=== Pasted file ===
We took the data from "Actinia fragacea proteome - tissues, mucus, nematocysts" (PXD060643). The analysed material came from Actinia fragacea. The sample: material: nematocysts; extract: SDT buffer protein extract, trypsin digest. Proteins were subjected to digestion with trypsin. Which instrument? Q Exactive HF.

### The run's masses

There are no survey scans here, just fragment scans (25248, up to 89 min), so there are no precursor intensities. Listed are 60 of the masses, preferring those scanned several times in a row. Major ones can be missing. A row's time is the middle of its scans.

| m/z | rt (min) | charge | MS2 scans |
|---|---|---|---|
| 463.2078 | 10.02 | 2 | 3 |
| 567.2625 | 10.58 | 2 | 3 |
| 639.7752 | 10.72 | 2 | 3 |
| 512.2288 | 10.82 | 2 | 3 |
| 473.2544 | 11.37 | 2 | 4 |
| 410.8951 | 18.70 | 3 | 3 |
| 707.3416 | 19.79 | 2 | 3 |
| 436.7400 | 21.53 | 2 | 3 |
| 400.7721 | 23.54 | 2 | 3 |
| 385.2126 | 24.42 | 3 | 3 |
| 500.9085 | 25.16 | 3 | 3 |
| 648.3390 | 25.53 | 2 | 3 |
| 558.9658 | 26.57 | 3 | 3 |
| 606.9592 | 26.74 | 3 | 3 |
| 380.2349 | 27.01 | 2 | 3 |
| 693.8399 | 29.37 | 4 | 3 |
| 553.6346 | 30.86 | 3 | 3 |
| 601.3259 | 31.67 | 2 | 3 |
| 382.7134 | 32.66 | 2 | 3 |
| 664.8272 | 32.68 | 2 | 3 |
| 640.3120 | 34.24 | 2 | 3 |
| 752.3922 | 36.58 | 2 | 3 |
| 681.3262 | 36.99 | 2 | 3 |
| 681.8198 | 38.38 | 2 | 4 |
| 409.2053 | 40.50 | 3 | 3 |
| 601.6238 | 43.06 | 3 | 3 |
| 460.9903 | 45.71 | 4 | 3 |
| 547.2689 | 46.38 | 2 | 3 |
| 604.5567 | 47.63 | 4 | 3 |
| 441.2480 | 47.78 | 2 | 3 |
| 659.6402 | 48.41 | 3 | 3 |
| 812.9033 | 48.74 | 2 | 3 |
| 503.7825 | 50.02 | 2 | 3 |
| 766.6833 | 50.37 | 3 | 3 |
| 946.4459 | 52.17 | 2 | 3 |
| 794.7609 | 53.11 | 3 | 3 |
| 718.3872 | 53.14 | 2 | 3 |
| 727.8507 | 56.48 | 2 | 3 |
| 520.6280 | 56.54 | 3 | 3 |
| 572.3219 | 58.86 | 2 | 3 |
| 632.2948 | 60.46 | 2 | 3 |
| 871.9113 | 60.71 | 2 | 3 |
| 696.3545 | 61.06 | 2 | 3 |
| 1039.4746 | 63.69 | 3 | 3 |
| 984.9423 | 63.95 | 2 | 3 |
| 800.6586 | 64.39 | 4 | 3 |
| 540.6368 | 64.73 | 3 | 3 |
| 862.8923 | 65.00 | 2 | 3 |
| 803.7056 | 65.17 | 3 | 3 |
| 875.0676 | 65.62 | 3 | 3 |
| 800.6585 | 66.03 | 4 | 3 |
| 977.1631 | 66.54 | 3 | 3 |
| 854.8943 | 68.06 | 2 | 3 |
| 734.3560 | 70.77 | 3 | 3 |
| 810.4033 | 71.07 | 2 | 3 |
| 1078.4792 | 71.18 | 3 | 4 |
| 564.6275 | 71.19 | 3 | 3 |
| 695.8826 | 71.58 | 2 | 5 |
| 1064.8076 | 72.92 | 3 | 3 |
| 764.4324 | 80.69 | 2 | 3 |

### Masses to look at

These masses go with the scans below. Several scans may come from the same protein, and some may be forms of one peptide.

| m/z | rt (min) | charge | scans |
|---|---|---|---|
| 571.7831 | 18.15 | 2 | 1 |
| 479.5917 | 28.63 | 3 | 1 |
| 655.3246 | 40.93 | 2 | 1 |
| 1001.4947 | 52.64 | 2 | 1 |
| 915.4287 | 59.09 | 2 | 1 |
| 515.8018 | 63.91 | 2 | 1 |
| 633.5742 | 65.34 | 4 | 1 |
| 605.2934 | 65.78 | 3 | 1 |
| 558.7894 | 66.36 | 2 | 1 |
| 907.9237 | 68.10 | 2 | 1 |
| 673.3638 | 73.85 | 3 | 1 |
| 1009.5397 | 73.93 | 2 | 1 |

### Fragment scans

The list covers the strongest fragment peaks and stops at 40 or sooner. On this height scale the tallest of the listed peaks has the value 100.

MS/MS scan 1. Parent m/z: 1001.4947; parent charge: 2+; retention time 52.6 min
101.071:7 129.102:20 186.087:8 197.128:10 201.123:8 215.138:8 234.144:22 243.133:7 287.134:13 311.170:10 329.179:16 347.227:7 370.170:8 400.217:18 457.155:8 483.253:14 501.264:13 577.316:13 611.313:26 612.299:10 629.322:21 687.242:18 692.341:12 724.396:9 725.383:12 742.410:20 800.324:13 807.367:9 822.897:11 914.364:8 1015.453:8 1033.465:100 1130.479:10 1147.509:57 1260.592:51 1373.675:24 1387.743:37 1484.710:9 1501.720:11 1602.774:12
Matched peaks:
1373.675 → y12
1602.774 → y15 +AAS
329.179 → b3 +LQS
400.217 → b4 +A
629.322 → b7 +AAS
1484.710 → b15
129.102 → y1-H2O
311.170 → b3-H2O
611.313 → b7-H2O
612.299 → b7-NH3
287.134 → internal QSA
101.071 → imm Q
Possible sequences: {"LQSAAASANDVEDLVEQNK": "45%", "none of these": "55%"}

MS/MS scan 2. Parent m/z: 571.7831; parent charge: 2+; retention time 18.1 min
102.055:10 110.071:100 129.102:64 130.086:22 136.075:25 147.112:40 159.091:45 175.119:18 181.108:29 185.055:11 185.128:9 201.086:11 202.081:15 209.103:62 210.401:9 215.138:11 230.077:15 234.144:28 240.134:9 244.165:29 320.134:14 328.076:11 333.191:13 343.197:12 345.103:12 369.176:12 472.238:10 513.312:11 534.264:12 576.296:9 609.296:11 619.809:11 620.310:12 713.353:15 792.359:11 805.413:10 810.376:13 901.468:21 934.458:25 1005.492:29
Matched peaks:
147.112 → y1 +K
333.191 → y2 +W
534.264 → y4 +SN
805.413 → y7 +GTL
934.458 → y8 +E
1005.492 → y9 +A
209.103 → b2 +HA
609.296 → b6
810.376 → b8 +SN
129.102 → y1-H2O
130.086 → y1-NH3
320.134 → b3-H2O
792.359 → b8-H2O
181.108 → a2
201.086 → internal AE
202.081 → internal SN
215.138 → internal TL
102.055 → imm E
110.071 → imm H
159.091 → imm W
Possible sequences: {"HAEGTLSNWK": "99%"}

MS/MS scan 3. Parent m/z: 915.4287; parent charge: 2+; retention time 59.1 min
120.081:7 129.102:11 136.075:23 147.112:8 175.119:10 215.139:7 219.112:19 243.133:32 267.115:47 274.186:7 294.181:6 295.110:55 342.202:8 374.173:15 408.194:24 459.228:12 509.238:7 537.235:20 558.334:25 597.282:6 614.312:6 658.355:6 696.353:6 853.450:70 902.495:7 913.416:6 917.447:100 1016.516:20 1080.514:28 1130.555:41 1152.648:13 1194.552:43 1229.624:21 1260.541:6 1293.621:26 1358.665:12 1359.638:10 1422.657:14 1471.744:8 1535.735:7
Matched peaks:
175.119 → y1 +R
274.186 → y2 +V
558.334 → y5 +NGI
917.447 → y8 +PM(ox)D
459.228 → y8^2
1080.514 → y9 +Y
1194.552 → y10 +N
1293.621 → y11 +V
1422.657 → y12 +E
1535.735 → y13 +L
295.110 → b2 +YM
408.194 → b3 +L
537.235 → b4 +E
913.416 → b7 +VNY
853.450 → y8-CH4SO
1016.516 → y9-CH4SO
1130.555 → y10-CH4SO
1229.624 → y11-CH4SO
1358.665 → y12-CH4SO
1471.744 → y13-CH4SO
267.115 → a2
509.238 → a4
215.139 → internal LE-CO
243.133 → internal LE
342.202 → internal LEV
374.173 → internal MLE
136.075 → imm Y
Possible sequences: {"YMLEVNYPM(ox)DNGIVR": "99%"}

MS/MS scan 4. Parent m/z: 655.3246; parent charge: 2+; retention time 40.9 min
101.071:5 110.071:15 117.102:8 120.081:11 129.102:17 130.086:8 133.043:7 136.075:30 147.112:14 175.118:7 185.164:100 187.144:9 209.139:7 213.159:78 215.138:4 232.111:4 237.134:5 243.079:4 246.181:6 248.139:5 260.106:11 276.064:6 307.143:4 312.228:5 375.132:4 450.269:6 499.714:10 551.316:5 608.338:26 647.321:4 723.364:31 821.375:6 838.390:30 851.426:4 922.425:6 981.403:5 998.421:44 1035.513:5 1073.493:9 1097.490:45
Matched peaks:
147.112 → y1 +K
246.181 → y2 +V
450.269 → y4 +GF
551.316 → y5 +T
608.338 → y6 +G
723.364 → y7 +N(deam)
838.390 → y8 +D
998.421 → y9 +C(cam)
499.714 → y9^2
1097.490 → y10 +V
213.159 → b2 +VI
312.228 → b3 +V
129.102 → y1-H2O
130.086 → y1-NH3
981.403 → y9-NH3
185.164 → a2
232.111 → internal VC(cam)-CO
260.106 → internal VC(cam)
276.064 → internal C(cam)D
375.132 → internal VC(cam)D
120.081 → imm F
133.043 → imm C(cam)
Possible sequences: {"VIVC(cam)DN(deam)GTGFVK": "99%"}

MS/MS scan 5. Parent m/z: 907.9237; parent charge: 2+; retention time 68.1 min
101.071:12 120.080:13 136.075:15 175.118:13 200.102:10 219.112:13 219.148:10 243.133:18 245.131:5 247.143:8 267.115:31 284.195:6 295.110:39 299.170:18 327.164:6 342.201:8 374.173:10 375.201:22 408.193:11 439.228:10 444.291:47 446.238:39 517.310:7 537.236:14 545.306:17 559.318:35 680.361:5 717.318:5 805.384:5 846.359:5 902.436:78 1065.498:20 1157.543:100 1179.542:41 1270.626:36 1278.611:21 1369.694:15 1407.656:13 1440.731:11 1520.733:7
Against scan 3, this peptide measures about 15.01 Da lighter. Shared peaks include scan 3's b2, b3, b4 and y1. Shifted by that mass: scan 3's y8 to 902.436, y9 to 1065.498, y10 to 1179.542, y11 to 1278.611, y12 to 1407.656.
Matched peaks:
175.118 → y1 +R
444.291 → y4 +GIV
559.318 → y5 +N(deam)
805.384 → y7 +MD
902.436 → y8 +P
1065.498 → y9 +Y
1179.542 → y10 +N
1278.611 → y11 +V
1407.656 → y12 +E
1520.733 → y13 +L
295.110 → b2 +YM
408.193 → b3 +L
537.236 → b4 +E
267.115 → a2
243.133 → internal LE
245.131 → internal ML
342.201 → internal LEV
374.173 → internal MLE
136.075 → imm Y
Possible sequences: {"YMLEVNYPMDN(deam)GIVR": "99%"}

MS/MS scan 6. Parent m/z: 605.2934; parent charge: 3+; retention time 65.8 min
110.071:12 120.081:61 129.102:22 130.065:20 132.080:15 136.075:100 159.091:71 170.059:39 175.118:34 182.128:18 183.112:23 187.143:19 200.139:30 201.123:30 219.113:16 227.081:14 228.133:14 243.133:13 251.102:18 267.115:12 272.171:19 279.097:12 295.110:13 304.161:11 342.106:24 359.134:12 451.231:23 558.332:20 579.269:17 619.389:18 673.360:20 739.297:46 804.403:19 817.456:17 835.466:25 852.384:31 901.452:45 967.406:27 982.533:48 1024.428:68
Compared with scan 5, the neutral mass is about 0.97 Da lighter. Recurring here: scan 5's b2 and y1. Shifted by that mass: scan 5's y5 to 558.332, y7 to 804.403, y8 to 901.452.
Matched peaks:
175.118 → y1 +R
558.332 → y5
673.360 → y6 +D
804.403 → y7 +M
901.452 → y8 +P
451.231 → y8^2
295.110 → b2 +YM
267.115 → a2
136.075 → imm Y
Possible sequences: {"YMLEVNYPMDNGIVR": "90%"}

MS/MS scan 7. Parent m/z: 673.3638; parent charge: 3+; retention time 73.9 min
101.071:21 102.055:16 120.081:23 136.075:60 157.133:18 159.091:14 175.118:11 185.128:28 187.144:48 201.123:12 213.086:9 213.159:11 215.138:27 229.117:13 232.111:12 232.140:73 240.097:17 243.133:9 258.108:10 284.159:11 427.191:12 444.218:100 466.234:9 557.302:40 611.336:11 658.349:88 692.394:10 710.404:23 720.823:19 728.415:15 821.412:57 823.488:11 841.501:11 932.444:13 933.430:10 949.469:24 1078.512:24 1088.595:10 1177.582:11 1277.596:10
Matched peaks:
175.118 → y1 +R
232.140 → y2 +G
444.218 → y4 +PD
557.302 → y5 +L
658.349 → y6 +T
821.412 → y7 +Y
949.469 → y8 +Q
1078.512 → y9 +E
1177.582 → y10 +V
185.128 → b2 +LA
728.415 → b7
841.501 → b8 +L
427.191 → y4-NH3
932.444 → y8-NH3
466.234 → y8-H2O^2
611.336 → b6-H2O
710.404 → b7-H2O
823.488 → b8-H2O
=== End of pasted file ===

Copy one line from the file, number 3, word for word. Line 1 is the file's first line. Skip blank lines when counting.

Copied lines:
There are no survey scans here, just fragment scans (25248, up to 89 min), so there are no precursor intensities. Listed are 60 of the masses, preferring those scanned several times in a row. Major ones can be missing. A row's time is the middle of its scans.